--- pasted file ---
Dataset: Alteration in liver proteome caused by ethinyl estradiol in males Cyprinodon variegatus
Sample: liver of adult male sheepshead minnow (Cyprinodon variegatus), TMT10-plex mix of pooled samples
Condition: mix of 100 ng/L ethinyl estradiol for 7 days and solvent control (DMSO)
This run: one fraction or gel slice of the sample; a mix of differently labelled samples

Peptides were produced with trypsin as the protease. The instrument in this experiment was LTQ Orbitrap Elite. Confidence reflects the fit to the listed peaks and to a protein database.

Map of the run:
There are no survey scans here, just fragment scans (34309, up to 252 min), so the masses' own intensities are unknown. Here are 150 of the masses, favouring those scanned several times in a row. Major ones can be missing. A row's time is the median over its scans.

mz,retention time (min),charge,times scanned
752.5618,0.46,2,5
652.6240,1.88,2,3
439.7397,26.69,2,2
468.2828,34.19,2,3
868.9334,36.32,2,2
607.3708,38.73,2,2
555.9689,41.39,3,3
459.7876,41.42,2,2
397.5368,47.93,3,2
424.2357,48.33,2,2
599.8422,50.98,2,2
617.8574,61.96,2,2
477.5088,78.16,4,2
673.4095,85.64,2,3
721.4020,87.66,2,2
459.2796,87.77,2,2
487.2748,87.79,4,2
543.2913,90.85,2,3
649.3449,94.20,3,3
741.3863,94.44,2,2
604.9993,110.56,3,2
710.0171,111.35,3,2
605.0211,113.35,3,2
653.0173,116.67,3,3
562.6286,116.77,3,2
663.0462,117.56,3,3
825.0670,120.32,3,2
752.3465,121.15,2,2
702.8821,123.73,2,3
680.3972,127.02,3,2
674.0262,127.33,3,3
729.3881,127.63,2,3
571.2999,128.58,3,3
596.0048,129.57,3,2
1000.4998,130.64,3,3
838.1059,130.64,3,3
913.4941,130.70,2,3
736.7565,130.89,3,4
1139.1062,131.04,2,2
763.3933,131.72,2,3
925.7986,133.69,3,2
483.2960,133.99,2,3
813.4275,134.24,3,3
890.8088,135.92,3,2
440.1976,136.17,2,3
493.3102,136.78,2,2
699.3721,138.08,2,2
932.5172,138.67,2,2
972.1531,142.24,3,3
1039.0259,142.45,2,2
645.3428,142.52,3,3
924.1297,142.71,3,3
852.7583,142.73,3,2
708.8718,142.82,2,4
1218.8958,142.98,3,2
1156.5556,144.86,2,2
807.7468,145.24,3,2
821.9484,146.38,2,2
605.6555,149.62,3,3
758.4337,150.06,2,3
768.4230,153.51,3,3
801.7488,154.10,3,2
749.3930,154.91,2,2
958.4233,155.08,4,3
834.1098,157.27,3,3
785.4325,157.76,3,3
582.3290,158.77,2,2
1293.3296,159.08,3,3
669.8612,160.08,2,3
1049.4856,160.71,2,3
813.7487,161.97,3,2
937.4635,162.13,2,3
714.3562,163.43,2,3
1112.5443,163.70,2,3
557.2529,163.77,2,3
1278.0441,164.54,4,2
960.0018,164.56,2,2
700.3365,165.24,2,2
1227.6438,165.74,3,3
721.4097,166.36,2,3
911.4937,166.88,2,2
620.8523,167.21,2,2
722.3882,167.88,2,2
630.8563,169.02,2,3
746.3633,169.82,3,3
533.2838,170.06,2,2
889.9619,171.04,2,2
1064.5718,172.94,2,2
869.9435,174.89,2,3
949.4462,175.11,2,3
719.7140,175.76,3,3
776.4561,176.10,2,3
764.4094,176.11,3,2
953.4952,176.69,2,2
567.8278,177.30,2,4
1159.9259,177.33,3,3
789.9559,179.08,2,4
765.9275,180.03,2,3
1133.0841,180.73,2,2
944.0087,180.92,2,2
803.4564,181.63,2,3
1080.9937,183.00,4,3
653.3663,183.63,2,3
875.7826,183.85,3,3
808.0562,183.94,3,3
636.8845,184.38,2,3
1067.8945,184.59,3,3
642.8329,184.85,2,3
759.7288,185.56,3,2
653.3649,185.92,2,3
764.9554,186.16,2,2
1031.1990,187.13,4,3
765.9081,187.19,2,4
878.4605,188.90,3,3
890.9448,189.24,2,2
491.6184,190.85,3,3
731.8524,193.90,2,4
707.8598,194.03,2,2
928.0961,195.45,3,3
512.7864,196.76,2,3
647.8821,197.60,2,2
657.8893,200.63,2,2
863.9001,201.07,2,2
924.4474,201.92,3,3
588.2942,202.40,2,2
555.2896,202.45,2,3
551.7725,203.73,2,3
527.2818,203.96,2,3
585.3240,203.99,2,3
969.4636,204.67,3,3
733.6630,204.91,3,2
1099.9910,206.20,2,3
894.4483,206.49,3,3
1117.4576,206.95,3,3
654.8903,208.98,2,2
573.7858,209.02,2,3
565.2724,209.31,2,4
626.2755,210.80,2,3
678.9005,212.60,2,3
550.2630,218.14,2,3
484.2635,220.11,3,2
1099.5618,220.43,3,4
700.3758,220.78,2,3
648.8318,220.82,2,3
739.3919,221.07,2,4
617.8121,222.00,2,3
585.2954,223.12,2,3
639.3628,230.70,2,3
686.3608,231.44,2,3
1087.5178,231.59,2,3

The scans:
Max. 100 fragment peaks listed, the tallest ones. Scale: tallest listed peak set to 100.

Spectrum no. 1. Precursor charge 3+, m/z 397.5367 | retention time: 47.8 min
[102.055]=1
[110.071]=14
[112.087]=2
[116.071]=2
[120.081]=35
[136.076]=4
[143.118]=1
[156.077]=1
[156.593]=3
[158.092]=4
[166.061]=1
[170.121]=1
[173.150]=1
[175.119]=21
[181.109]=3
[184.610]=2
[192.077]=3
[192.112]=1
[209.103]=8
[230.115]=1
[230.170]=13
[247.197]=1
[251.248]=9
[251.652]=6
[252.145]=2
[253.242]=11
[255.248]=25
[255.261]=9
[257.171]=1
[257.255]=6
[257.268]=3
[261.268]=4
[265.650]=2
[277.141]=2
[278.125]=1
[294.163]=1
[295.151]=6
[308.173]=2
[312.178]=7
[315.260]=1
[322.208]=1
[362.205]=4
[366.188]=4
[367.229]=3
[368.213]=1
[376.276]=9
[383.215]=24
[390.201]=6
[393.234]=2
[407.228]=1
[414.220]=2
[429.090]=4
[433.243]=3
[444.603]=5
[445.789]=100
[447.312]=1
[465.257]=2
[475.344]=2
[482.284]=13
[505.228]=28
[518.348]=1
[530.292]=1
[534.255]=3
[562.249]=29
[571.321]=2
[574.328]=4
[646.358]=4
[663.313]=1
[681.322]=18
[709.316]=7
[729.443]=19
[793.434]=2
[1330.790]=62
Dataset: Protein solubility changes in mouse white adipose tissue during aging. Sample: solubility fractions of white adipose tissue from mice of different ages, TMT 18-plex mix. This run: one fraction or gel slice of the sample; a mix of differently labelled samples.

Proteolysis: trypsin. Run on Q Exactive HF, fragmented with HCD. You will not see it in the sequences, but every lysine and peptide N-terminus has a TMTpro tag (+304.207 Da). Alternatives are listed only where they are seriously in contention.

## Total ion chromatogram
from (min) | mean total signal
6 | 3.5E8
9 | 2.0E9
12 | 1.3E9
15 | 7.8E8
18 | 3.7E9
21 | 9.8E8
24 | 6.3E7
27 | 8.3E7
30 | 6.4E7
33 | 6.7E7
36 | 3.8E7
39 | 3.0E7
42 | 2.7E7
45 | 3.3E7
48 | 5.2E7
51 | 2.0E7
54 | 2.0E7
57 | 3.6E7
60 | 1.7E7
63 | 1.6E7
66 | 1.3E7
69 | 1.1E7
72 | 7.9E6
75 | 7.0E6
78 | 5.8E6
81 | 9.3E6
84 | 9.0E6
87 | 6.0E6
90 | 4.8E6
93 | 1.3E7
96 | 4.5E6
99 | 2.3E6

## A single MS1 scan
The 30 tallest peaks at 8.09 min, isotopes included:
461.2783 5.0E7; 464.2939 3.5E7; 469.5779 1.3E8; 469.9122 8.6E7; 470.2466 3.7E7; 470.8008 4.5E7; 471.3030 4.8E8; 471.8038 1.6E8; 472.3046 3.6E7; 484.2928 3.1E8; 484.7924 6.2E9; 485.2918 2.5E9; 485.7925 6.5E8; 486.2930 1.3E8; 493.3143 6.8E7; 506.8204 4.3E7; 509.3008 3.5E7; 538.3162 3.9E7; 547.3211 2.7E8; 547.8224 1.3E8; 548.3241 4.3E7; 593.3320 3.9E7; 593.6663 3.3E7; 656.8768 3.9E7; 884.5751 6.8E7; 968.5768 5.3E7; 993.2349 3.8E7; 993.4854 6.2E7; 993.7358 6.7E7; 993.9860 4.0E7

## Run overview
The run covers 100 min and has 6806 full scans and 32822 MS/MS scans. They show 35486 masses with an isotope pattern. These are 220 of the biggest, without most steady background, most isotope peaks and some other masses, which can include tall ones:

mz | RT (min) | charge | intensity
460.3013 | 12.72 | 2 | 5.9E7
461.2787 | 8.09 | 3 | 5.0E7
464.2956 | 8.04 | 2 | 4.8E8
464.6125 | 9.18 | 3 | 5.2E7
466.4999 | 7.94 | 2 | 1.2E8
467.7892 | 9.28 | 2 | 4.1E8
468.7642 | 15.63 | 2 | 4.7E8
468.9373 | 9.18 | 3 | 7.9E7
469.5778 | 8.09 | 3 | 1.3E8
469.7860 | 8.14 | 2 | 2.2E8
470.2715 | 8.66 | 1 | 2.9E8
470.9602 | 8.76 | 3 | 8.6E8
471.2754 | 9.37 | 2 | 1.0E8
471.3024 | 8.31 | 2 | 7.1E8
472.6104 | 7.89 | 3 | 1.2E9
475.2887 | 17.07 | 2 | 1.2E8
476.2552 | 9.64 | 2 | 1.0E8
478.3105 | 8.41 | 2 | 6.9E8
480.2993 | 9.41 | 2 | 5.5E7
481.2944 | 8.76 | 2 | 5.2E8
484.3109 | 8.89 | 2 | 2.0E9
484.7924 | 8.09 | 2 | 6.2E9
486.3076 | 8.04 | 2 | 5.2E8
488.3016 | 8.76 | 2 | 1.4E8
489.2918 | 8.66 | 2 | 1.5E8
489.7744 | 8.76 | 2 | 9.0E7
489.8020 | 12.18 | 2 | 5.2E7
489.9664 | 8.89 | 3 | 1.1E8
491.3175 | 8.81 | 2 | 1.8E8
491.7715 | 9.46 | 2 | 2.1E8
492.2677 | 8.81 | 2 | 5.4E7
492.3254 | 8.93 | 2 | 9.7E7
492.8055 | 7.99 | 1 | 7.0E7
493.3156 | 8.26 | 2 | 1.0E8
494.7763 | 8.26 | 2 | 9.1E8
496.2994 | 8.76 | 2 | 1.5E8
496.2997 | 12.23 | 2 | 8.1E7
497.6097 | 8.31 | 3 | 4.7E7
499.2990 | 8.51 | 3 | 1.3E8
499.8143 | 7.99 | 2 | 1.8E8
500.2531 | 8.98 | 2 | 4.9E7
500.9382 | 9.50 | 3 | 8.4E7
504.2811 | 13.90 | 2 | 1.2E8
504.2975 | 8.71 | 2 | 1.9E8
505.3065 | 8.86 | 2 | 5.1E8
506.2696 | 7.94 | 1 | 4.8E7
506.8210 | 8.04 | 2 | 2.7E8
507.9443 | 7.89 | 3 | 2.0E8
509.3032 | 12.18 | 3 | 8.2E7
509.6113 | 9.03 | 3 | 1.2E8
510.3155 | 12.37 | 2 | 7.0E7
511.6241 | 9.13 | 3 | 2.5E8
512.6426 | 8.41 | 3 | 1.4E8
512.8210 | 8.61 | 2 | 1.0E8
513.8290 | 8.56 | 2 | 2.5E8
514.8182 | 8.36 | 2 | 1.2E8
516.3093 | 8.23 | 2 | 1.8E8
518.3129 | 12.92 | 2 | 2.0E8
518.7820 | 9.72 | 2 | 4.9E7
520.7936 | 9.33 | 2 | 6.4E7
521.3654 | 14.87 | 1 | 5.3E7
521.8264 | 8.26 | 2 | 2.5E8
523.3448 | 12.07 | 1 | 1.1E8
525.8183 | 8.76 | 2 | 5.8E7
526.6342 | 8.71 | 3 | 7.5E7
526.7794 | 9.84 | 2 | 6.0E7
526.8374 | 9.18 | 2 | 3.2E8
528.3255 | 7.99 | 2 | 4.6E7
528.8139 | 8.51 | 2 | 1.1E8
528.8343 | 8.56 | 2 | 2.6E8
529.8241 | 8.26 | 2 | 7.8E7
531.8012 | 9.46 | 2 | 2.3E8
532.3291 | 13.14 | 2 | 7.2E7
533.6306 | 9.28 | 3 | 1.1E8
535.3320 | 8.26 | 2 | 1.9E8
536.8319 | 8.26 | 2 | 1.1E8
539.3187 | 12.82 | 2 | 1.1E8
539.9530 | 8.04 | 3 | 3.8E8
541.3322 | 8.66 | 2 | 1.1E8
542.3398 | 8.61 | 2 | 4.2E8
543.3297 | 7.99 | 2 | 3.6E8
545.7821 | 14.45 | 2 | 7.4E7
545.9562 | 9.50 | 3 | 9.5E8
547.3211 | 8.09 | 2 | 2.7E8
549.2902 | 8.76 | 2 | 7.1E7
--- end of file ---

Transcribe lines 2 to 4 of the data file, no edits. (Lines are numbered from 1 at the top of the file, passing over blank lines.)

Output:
Sample: liver of adult male sheepshead minnow (Cyprinodon variegatus), TMT10-plex mix of pooled samples
Condition: mix of 100 ng/L ethinyl estradiol for 7 days and solvent control (DMSO)
This run: one fraction or gel slice of the sample; a mix of differently labelled samples